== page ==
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Compressors Unit 3 Rotary Compressors




Rotary compressors are positive displacement compressors; they increase the pressure by reducing the volume.

Screw compressors

Screw compressors are also known as helical-lobe compressors.  The application range of the helical lobe compressor is unique in that it bridges the application gap between the centrifugal compressor and the reciprocating compressor.

Components of the screw compressor

Within the compressor body, there are two screws with matting profile: a female screw having concave inlets and a male screw with convex helical inlets.  The screws rotate in opposite directions with the female screw receiving the driving power and transmitting this power to the male screw through a set of synchronisation gears.  In the figure below, the bottom screw is the female attached to the bearing which delivers driving power from the driver and the top screw is the male.

Figure 18: A helical lobe compressor

Figure 19: Picture showing the two screws, notice the close contact areas

Operating principles of the screw compressor

The gas enters on the right side of both the screws and exits at high pressures on the left side of both screws.

As the screws rotate, the air is drawn into the inlet port and fills up the space between the screws.  The compression of the gas starts when the end of the male thread blocks the end of the female thread.  The volume available between the compressor body and these two threads progressively decrease during rotation.  The gas is then released on the delivery outlet of the compressor.  Throughout this process, there is no contact between the screws.  Therefore lubrication is not required within the compressor space.

Advantages and disadvantages of the screw compressor


  • They are completely packaged.
  • The air is free of oil.
  • There are no special foundations.
  • Compact size.
  • Smooth delivery of cool air.
  • Easy to install.


  • The screw compressor is more sensitive to dirty inlet air.
  • The overall efficiency is low.
  • The screw compressor is difficult to repair, repair work requires specialized training.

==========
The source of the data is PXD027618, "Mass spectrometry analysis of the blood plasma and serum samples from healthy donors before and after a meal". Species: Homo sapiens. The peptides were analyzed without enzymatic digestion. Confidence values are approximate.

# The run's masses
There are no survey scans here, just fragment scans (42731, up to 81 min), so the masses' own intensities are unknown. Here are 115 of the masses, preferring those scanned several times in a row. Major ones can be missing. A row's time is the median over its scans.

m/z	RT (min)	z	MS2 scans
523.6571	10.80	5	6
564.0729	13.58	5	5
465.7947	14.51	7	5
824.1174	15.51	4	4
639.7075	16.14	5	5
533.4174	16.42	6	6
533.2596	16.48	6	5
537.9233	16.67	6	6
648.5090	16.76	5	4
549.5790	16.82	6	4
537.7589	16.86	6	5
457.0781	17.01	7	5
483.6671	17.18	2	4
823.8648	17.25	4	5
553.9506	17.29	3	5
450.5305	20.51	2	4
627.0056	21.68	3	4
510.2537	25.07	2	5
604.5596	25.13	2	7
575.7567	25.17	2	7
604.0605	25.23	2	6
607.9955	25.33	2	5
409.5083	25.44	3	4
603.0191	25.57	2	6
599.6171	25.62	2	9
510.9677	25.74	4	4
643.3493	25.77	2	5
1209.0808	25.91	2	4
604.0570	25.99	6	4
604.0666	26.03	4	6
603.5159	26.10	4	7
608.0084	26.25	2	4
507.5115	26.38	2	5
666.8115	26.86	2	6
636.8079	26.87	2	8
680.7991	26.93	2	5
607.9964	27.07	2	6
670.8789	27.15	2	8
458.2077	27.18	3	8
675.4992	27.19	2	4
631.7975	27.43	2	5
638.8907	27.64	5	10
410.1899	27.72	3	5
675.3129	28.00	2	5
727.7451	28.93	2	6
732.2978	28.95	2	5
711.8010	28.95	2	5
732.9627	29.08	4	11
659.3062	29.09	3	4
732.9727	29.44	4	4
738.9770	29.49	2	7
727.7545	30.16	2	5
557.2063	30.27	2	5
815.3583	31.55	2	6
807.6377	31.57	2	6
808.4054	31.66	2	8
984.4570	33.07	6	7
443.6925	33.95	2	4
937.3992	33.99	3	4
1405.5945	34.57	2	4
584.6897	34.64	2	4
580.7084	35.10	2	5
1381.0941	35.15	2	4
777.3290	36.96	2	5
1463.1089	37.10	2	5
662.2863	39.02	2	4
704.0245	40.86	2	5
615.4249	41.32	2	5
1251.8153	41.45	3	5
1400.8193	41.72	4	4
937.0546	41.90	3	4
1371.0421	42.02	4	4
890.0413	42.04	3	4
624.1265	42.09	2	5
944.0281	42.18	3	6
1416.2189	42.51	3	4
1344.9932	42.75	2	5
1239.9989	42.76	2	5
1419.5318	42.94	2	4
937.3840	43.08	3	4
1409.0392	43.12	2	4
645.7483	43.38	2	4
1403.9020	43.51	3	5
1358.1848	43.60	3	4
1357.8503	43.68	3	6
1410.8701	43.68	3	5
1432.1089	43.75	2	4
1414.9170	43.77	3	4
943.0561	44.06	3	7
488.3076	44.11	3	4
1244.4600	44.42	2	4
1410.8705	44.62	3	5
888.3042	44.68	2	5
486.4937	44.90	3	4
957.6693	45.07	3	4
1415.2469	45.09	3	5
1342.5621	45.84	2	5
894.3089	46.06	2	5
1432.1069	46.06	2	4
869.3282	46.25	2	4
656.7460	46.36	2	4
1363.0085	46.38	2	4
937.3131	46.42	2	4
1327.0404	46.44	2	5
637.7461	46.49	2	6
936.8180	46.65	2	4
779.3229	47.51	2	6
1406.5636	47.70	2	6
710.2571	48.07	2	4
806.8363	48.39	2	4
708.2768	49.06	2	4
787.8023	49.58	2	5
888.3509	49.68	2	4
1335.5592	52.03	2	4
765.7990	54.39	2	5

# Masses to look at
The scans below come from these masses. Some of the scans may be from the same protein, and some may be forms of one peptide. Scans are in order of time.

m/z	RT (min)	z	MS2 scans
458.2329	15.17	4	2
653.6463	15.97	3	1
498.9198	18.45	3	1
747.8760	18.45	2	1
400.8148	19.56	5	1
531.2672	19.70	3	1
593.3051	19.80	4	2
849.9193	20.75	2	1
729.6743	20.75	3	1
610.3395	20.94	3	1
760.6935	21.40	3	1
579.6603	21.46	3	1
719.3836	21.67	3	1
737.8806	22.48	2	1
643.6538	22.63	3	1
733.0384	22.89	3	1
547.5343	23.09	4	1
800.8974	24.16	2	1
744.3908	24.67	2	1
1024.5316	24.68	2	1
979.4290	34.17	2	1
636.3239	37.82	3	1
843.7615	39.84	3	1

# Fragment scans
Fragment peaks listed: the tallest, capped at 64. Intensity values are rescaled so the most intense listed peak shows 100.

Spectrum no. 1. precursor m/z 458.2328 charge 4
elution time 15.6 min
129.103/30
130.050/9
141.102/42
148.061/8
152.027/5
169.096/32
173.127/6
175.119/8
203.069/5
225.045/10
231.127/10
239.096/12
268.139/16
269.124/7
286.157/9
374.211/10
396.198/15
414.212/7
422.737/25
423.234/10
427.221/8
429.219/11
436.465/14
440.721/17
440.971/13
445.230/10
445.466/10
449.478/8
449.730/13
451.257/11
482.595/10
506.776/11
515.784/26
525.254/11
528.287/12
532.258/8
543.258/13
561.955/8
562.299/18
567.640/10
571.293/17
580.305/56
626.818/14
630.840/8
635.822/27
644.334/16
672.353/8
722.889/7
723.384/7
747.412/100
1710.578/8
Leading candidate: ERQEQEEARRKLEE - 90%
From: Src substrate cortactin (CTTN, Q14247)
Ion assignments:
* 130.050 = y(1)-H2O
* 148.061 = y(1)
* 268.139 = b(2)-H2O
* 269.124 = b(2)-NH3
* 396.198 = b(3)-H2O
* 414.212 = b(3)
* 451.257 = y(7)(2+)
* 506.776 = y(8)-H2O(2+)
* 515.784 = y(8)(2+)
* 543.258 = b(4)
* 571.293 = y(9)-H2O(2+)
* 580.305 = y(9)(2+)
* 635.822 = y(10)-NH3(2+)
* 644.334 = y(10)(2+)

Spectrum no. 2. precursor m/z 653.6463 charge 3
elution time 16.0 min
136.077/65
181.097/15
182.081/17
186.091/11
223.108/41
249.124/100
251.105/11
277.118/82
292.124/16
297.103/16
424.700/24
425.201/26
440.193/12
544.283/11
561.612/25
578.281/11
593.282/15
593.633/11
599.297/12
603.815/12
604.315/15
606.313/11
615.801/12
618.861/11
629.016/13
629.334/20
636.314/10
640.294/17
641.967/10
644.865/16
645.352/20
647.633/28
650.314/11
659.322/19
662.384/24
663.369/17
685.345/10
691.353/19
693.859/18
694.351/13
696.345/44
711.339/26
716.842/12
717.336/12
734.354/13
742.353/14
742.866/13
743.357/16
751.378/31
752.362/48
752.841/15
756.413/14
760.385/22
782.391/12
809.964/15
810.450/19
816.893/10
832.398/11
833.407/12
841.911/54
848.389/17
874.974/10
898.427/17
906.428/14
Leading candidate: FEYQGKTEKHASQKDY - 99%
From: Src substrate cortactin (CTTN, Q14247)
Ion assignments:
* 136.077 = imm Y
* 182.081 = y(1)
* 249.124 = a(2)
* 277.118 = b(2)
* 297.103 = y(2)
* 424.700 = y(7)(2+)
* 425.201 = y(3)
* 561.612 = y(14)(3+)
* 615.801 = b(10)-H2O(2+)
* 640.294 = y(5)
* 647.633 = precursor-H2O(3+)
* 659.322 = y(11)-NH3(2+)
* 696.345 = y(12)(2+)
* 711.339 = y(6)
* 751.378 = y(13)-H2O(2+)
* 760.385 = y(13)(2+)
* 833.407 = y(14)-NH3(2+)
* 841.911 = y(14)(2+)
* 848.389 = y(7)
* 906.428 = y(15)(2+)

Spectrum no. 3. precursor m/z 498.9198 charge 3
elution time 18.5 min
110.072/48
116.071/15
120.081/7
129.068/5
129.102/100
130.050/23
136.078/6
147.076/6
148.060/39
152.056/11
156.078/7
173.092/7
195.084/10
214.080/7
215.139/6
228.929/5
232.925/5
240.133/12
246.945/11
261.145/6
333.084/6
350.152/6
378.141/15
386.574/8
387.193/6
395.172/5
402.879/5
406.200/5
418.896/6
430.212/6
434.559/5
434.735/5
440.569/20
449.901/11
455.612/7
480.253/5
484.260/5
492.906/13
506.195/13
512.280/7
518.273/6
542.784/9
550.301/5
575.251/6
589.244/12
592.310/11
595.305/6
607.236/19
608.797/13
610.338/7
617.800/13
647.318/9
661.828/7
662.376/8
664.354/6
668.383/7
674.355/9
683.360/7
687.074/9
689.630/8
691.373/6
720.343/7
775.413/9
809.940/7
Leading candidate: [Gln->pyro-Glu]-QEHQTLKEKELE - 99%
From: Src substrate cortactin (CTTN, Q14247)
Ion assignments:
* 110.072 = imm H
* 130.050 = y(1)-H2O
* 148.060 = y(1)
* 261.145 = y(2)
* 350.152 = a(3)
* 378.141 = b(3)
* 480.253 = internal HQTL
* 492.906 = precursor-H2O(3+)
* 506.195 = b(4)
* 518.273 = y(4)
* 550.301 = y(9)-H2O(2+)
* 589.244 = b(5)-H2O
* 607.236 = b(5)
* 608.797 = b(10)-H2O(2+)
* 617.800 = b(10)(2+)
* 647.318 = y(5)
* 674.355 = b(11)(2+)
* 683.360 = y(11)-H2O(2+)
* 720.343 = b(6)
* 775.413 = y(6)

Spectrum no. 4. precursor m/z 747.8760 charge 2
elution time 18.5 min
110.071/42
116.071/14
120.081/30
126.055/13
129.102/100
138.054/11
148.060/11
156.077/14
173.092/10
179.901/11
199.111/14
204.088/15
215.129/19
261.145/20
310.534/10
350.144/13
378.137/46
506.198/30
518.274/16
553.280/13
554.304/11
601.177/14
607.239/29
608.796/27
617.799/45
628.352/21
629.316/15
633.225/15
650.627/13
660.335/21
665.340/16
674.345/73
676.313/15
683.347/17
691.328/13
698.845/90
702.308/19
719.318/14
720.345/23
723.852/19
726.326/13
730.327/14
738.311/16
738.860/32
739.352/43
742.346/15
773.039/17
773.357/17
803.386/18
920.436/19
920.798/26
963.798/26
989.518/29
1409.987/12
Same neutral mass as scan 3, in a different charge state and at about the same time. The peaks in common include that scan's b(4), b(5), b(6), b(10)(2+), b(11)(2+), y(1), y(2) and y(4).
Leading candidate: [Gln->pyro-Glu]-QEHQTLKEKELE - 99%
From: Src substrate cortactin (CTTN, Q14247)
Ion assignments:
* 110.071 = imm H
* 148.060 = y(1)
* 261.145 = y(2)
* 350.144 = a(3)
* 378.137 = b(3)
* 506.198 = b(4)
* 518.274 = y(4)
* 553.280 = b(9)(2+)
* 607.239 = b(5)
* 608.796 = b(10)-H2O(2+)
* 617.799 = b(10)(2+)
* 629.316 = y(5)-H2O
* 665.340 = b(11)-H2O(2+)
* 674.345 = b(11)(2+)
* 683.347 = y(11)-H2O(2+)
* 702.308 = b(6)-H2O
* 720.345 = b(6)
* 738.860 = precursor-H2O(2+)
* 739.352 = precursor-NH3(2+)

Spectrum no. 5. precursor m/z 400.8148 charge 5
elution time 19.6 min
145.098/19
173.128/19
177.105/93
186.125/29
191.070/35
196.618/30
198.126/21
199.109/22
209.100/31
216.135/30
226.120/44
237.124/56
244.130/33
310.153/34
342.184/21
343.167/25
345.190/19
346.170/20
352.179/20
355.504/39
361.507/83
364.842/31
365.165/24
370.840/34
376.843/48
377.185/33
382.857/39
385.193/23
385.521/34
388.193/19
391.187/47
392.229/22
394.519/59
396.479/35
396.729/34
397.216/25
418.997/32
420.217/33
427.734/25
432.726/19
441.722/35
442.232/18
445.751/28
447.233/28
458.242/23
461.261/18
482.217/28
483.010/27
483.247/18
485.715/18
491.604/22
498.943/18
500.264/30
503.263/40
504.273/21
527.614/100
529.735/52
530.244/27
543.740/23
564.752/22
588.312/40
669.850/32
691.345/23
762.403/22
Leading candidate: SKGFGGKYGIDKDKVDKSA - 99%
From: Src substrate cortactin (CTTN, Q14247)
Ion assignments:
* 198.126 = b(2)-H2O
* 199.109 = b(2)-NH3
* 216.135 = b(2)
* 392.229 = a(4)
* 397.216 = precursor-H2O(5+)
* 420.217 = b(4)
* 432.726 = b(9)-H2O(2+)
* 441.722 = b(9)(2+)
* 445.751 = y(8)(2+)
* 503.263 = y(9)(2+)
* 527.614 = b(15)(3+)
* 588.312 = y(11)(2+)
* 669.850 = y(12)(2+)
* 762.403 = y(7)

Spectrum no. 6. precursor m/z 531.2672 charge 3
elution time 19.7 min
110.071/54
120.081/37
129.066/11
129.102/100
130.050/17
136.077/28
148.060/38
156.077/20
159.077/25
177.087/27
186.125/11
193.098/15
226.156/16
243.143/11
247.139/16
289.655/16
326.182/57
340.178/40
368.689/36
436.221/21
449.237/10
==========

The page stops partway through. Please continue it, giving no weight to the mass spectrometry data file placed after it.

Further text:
Applications of the screw compressor

The screw compressors are used for commercial and industrial applications; they are also used in automobile engines as super chargers.

Oil-flooded screw compressors

Figure 20: The oil-flooded screw compressor

Components of oil-flooded screw compressors

Oil-injected rotary screw compressors use two intermeshing rotors in a stator housing.  The stator housing has an inlet port at one end and a discharge port at the other. The male rotor has lobes formed helically along its length; the female rotor has corresponding helical grooves or flutes.

Figure 21: Picture showing two helical rotors

Operating principles of oil-flooded screw compressors

Figure 22:  Picture showing the operating process of an oil flooded screw compressor

Air flowing in through the inlet port fills the spaces between the lobes on each rotor as shown in the above figure A.  Rotation then causes the air to be trapped between the lobes and the stator as the inter-lobe spaces pass beyond the inlet port.

As rotation continues a lobe on one rotor rolls into a groove on the other rotor, reducing the space occupied by the air.  This increases the pressure and forces the air to move towards the discharge port (figure B).  Compression continues until the inter-lobe spaces are exposed to the discharge port and the compressed air is discharged (figure C).

Oil injected into the compression chamber lubricates the intermeshing rotors and bearings. It takes away most of the heat caused by compression.  This oil also acts as a seal between the meshing rotors and between rotors and stator.

A mixture of compressed air and injected oil leaves the discharge port and is passed to a sump-separator where the liquid oil is removed from the compressed air.